“Deconstructing/Reconstructing Strangely Familiar Faces—Cubist Portraits: The Pieces of Our Puzzle” is an exhibit of portraits created by artist and long-time Bronx resident Dennis Shelton. His series of collages can be seen at the Riverdale Y “Gallery 18” until August 5.
Shelton’s collages are all portraits made up of at least three other portraits, recycled from discarded magazines and books and each combined into one new, oddly recognizable whole. Some of the faces will look distinctly familiar. You may think you are seeing Shimon Peres or Eleanor Roosevelt, but upon a closer look at the portrait, you will think you are seeing someone else. Shelton points out, “The faces look familiar because we all are more similar than different. It is my intent to open the eyes of viewers, especially as we age, to our complexity as beings made up of many individuals who have influenced us, who reside within, and who make of us a whole.”
The series is composed of five sets, two of women and three of men, each set with a different background and woven from different sources to create a new entirety. With distinctive color palates and textures, each portrait will trigger memories and connections within viewers, as individuals reflect on their own lives. Shelton encourages viewers to quietly ponder their own connections in this increasingly alienated world.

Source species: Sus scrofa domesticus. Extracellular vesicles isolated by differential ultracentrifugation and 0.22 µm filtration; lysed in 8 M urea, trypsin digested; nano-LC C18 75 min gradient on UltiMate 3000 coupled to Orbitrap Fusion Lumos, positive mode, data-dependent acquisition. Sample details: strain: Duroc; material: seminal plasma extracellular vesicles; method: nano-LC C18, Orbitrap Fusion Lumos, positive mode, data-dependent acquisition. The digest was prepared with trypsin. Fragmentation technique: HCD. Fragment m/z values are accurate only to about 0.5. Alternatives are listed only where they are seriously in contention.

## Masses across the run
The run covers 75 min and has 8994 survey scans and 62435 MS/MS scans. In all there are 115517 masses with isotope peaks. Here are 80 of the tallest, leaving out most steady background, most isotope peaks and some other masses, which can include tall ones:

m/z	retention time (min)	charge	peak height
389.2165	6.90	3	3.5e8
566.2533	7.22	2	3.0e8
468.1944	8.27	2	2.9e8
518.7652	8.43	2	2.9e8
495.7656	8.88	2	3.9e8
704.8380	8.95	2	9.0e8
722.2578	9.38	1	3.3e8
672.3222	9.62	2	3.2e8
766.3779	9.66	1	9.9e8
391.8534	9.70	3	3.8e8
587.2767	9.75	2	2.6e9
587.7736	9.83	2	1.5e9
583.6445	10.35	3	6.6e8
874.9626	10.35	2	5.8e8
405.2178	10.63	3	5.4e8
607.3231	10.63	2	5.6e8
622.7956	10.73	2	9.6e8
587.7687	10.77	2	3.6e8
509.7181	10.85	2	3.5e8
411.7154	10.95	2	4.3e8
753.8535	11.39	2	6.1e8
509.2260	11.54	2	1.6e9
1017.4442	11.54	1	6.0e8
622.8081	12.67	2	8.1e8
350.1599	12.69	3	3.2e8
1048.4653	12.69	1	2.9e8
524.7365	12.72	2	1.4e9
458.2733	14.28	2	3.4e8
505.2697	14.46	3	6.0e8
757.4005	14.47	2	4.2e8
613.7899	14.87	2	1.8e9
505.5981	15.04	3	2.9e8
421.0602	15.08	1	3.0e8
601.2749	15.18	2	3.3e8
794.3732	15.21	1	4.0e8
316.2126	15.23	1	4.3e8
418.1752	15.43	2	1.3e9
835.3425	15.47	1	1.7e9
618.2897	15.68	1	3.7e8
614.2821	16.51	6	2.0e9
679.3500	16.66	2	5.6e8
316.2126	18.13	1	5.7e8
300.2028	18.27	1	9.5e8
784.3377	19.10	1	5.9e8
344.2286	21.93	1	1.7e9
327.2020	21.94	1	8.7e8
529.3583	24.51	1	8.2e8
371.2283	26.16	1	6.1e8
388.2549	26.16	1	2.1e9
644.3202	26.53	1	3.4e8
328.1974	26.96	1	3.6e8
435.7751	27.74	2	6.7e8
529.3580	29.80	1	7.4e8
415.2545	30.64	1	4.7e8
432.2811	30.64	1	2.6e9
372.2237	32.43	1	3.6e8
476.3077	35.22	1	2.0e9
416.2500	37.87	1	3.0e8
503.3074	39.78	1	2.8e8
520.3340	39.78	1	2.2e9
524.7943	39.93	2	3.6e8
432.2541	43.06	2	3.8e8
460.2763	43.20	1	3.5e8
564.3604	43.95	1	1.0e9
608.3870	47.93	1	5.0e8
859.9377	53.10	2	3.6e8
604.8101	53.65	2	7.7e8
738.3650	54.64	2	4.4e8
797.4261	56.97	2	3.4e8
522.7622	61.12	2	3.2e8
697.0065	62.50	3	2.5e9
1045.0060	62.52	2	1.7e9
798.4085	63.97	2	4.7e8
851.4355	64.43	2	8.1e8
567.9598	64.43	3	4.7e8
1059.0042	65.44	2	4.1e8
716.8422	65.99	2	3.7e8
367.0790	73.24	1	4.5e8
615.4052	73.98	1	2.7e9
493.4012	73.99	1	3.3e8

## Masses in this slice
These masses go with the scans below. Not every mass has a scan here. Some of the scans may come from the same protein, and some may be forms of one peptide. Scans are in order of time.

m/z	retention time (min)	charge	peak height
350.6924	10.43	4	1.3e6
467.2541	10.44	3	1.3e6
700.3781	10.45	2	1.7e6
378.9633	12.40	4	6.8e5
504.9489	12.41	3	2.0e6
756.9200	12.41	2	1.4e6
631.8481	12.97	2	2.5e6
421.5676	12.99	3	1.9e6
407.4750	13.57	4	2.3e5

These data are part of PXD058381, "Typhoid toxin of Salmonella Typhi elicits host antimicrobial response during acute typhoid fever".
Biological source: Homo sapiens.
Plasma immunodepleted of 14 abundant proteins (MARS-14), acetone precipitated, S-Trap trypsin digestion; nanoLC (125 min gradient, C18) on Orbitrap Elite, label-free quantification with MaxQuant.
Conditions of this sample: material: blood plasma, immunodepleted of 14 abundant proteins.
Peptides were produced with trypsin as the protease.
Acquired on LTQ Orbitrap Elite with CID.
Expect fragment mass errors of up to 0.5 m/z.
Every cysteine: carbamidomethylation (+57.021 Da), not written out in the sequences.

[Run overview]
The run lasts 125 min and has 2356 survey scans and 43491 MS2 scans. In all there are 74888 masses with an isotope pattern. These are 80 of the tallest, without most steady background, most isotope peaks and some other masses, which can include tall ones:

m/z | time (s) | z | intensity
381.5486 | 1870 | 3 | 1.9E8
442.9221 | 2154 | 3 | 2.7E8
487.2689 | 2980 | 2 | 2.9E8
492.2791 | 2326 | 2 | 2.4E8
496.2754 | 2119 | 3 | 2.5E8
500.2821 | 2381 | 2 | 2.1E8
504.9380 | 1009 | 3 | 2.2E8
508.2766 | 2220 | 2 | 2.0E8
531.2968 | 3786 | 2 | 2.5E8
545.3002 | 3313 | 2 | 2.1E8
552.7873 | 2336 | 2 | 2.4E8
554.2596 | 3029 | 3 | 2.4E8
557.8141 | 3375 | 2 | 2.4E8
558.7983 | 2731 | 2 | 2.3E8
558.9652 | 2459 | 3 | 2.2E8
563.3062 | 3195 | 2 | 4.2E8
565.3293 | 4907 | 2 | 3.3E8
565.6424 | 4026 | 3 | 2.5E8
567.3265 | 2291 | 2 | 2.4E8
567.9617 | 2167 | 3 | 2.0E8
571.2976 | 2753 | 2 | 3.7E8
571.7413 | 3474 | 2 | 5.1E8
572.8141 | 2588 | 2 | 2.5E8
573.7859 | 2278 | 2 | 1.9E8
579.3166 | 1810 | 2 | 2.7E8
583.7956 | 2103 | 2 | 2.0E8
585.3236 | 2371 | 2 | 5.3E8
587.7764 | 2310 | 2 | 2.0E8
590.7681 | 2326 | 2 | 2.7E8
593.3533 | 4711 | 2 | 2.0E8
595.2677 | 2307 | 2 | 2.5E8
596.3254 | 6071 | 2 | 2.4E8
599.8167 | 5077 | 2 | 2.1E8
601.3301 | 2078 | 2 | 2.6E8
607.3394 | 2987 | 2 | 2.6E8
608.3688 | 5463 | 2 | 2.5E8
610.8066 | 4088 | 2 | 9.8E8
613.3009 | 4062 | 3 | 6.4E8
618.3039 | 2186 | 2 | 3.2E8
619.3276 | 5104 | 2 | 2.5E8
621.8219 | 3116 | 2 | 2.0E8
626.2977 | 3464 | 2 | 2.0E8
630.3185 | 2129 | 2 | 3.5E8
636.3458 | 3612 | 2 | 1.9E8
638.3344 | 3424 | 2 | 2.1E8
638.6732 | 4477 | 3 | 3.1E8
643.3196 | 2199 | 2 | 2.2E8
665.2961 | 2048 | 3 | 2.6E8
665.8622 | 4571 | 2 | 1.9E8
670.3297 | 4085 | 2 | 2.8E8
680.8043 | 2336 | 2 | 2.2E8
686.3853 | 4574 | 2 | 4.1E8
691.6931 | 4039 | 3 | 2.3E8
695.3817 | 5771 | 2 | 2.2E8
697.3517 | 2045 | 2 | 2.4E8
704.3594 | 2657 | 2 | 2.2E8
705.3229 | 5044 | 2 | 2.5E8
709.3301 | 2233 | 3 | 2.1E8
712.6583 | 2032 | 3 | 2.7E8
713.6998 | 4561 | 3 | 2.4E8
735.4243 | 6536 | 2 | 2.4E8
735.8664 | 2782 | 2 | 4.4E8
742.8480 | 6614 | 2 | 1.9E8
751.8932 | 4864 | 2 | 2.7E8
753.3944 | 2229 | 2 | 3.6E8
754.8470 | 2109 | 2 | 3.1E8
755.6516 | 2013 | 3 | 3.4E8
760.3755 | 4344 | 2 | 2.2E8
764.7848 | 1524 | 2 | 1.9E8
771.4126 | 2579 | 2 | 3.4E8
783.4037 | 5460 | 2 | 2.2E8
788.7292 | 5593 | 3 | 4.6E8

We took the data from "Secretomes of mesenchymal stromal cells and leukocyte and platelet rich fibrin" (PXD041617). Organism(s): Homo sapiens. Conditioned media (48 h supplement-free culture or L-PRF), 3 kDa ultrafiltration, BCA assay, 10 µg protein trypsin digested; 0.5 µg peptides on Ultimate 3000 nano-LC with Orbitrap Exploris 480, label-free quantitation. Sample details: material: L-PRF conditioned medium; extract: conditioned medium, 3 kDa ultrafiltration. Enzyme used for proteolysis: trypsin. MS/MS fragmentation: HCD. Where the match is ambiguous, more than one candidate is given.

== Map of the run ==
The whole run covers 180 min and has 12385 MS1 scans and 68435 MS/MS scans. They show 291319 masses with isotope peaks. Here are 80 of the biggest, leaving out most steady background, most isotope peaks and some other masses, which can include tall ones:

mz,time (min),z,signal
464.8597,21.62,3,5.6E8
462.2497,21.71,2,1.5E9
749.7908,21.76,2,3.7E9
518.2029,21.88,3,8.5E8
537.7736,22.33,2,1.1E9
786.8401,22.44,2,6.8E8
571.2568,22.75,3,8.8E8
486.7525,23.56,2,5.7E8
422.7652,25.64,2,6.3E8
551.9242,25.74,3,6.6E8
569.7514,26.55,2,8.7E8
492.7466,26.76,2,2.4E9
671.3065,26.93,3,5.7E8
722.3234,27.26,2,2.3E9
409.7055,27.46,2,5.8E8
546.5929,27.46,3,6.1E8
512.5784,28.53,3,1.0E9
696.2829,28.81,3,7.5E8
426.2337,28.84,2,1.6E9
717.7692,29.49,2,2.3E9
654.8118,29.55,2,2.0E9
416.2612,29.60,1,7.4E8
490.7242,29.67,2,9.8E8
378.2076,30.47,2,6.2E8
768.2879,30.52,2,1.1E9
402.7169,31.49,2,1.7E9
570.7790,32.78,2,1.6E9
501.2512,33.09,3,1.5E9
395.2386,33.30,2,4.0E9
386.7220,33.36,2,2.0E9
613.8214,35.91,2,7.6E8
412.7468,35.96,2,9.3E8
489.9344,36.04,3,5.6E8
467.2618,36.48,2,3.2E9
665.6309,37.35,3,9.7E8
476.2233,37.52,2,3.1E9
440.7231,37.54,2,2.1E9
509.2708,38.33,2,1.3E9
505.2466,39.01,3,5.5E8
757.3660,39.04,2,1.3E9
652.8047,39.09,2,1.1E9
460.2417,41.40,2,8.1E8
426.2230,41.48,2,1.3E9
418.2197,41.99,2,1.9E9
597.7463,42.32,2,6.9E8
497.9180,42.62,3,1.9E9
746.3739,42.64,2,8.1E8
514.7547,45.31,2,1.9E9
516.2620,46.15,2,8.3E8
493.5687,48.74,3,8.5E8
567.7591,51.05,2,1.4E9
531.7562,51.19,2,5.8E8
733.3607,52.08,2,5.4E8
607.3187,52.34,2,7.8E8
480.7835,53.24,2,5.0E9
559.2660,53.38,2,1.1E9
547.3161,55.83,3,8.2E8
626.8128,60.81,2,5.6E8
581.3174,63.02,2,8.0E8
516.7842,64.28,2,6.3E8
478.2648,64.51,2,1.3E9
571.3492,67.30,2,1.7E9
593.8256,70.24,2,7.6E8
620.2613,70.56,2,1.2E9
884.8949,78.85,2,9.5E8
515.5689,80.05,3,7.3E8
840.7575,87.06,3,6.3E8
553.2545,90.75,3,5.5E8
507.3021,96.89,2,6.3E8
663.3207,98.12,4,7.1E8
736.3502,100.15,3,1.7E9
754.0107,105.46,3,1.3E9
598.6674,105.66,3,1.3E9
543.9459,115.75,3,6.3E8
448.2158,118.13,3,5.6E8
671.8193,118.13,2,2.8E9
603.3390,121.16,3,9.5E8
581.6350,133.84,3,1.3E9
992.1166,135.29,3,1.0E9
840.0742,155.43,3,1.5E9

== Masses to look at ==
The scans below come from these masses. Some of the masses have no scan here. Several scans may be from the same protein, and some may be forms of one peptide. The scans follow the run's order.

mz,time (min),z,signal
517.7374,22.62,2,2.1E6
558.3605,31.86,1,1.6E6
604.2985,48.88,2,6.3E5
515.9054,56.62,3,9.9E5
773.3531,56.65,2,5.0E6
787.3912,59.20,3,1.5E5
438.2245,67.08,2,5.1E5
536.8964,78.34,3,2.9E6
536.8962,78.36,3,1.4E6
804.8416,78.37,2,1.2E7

Shelton has had a solo art show at Gallery 18 three years running and solo exhibits at the Riverdale Senior Services Center, winning first and second place in shows at its Vintage Art Show. He has exhibited in group shows at the Riverdale-Yonkers Ethical Culture Center and at Blue Door Art Center and Riverfront Gallery in Yonkers. He is now serving in his second year as president of the Riverdale Art Association. Shelton completed both undergraduate and graduate studies in art, art education and printmaking at Lehman College and was an art teacher at John F. Kennedy High School for more than 35 years. Retired from teaching in 2016, Shelton has continued to produce artwork on a full-time basis and has inspired and motivated countless future arts. He credits Romare Bearden, Paul Cezanne, Henri Matisse and Jacob Lawrence for his inspiration.
By Yvette Finkelstein